New pics of baby Shenanigan!
Doesn’t she look cute in her little blaze orange blankie?
She is doing very well, ***said with fingers and toes crossed*** and mama Chantilly is just fine too ***said while knocking on wood***
She is very strong and fast, we have had a heck of a time catching her to weigh her and put her blanket on, LOL!
She is a light fawn, much like Kerry, but I think a wee bit lighter.
I also included pics of our four breeding males:
–Artemus with the white chest
–Dakota with the white leg
–Barney the medium brown
–Impact the beige one
They never get much camera time because the cria are just so damn adorable!
Well, Cria watch starts again.
Chantilly is exhibitng signs that she is ready to deliver.
Barney is the dad of this one. He is the one in the profile picture. You can’t tell from that pic, but he is a gorgeous shade of dark chestnut brown. We are hoping for some color for this cria. Chantilly’s first cria was white, but she was bred with Impact who is a very light beige and given that her mom is Caitlin who is well know for throwing white no matter who she is bred with, well, hell, I guess I don’t care. I just want the delivery to go well, Chantilly to do well and to have a healthy cria.
Chantilly is the girl on the left in the pic by the hay feeder. She is as big as the side of the barn, LOL! Her mama Caitlin is to her left.
Chantilly is also the one with the cria laying pretty much on her. That is her very first cria, born last November. She proved to be a very good momma.
I would appreciate positive thoughts from my blogger friends on this delivery. After our recent losses, I am scared.
I will say that we have 2 quarts of fresh frozen cow colostrum on hand, fcuk that powdered shit!
Will keep everyone updated.
First thing, I want to thank everyone who visits my little blog for their kindness during the past few very hard weeks. Your kind and supportive words brought tears but helped me so very much!
The pics are from Shirley Plantation here in Charles City County. This plantation is the oldest family owned and operated business in the USA. SOOOO much history at this place that I can’t even keep it all straight.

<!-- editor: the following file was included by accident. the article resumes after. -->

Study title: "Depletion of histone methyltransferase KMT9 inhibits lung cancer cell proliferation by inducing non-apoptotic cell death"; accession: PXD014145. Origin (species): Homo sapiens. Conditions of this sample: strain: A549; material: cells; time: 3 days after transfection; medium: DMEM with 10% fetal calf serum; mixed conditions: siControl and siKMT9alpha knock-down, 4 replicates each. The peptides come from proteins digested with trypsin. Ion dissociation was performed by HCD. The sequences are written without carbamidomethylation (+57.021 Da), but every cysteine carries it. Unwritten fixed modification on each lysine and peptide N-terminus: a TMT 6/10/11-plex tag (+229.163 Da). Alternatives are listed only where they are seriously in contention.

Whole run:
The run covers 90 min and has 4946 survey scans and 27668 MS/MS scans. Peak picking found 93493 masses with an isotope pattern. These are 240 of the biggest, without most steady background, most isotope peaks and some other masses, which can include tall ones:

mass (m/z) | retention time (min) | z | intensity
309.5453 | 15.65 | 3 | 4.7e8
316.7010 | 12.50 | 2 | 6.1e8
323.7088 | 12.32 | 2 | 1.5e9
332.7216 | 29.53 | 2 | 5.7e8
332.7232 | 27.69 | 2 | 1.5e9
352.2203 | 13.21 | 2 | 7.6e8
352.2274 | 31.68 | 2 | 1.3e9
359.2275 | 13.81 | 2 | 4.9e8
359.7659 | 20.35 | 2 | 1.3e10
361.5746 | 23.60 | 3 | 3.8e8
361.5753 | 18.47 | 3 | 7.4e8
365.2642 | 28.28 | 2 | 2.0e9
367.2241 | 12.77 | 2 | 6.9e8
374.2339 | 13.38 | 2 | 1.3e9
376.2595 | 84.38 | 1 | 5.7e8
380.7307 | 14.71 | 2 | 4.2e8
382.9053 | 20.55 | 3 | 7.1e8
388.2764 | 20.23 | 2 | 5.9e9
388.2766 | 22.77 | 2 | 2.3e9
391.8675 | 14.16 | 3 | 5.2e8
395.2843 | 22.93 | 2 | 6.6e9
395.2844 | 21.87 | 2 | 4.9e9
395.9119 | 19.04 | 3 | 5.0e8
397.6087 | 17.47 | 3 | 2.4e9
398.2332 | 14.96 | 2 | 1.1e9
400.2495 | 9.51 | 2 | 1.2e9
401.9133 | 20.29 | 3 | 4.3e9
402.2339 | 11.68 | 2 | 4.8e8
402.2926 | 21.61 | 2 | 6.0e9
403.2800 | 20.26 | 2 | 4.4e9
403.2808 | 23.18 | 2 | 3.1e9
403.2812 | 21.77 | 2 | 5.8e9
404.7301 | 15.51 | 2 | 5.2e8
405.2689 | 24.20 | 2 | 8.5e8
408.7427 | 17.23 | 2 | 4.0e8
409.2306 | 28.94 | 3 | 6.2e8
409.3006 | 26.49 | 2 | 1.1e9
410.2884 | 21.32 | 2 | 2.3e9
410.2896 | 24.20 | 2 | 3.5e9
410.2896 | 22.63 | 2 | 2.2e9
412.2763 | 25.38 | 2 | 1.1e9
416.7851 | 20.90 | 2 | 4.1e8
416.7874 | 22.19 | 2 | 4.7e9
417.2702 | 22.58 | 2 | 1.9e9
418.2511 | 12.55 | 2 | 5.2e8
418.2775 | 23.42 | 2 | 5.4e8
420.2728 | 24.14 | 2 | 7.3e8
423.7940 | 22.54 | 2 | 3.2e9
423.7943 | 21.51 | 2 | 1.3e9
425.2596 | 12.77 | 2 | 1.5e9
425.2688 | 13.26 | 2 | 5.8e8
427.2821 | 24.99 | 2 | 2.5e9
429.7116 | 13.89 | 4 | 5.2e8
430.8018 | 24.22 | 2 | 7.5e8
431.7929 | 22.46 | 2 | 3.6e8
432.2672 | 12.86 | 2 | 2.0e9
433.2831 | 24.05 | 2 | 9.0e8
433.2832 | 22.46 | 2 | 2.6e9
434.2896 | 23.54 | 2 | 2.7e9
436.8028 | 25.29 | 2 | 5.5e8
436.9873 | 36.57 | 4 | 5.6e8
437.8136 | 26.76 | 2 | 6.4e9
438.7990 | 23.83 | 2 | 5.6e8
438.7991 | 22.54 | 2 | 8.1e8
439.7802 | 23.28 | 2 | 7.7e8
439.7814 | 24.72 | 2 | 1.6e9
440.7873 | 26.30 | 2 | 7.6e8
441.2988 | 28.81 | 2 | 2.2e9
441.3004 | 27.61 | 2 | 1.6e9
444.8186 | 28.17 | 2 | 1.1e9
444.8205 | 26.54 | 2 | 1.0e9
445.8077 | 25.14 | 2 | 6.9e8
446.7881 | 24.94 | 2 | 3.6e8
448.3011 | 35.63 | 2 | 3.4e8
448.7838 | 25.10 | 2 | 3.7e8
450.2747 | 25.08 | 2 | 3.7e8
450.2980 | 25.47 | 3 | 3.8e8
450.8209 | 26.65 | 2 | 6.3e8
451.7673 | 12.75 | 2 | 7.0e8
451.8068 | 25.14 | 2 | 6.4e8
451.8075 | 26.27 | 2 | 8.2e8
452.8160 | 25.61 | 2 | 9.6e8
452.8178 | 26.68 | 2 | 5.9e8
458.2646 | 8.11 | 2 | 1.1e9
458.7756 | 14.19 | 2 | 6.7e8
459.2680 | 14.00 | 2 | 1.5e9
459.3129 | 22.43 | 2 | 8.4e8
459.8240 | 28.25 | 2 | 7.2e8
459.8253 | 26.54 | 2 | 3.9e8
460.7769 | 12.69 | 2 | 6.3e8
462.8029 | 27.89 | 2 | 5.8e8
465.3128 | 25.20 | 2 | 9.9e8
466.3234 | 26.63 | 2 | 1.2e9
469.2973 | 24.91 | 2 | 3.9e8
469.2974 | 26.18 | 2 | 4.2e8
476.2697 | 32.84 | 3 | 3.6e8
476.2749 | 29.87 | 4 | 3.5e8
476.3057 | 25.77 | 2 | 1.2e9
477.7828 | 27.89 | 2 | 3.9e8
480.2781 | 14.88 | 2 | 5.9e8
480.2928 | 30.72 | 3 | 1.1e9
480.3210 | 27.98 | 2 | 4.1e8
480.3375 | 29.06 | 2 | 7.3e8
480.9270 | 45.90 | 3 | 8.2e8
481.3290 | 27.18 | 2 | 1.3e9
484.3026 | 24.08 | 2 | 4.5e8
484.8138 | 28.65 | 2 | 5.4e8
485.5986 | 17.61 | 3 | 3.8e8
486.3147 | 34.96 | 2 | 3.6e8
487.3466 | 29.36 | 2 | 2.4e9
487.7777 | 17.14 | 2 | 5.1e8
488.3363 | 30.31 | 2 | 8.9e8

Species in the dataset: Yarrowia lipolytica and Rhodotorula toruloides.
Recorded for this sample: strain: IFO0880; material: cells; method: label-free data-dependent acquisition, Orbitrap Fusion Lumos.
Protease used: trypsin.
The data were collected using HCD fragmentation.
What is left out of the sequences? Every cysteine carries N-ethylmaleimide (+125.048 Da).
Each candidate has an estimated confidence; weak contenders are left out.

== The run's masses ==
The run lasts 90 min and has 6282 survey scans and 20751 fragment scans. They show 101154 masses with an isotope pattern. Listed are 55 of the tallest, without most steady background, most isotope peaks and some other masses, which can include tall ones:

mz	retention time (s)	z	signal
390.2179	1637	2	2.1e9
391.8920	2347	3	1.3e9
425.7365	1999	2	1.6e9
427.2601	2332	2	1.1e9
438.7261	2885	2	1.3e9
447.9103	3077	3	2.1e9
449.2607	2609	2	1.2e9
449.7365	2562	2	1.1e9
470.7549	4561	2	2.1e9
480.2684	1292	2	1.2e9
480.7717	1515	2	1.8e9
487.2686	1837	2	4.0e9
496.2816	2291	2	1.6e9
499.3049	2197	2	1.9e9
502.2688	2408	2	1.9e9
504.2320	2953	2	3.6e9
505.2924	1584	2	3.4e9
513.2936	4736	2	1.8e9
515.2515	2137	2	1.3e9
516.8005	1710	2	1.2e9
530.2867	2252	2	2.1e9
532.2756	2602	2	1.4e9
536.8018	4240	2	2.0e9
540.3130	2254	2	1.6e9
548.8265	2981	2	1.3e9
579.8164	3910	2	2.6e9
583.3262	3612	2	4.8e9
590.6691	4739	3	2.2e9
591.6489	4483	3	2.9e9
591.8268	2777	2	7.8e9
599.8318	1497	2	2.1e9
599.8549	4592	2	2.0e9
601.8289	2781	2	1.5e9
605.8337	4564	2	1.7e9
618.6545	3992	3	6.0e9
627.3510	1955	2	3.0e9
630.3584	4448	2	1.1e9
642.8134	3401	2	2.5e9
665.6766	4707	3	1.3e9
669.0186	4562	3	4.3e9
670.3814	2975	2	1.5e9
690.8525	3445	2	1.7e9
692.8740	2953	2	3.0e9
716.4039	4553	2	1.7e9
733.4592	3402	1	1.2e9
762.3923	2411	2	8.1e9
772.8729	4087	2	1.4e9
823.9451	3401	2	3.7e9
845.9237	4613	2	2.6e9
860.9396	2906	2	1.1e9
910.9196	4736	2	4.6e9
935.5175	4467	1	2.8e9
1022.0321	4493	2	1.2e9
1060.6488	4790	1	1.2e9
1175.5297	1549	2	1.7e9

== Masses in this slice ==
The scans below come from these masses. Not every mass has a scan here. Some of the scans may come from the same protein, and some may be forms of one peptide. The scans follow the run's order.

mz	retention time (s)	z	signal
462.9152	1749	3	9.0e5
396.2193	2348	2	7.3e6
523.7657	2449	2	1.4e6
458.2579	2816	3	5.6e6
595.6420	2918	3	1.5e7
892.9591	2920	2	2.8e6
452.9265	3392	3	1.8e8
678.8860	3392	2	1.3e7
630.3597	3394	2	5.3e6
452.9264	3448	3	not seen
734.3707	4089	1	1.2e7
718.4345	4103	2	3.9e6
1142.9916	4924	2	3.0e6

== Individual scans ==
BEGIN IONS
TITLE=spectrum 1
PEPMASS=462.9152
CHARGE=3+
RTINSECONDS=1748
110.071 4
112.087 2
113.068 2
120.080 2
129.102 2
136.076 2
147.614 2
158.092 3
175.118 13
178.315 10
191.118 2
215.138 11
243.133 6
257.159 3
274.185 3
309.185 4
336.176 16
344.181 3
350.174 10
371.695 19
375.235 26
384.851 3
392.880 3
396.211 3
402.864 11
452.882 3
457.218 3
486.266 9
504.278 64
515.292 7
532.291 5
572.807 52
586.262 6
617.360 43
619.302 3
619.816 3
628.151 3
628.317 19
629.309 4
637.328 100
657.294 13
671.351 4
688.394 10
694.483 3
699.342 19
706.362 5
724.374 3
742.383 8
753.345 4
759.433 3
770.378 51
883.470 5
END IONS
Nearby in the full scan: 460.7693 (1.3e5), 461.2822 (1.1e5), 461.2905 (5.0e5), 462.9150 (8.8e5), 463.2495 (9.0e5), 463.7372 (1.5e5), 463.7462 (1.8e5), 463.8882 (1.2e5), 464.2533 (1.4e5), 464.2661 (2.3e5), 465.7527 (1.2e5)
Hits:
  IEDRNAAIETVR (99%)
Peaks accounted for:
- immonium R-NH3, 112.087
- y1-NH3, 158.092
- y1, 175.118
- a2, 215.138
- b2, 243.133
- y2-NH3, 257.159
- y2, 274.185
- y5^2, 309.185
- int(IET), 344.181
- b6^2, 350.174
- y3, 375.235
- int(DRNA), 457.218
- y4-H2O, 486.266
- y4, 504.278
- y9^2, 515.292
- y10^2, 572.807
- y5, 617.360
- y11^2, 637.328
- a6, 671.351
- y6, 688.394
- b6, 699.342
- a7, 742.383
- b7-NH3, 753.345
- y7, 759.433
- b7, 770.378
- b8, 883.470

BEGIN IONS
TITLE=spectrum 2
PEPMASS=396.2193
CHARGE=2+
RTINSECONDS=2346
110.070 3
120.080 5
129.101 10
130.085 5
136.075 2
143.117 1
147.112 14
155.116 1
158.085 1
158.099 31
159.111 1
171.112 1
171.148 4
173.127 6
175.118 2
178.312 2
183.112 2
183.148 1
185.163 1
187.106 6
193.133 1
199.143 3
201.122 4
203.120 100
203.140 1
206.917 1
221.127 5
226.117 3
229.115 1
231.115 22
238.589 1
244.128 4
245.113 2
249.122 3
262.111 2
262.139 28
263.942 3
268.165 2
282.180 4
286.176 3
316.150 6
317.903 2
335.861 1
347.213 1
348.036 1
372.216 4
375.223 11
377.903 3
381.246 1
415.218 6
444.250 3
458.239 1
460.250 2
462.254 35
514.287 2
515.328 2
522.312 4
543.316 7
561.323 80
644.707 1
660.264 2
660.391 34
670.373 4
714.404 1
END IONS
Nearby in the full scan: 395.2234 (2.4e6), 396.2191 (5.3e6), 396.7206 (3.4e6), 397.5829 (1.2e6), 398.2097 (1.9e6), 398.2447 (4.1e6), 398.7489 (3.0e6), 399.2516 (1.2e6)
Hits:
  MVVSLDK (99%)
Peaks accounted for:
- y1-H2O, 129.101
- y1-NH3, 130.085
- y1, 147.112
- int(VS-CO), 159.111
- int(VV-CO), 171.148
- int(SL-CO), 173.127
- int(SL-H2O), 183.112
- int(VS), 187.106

A couple of facts:
Robert E. Lee lived here for a number of years when he was young.
The ladies saved the whole plantation from devastation during the Civil War when the Union troops camped on the property after a battle at Malvern Hill (I believe) by helping the troops with food and care. They hoped that the same care would be accorded to their loved ones if they found themsleves in a like situation. The plantaion was neither burned or looted.
During some really hard times in the early 1900’s, the plantation had fallen on hard times and the ladies were looking at losing the whole thing when they had a visitor buy an original painting from the family collection. It was a full length portrait of George Washington. It was okay because “he wasn’t family.”
That is why Southern Belles are referred to as “Steel Magnolias.”
We have had a bad couple of weeks here at Hummingbird Hill Farm.
Yesterday, I had to have my old Dalmation Spot euthanized and after the recent losses of Annie and Aran, it was extremely difficult. However, it was time and he was ready.
He went quickly and peacefully in our van and we brought him home and buried him in a sunny place near the house!
I know my dad was waiting for him.
I have had dogs all my life and, no matter what the situation, the end always rips my heart out, but I would never trade the love, affection and joy that these wonderful beings have brought me during my lifetime for anything.
Godspeed my darling Spot!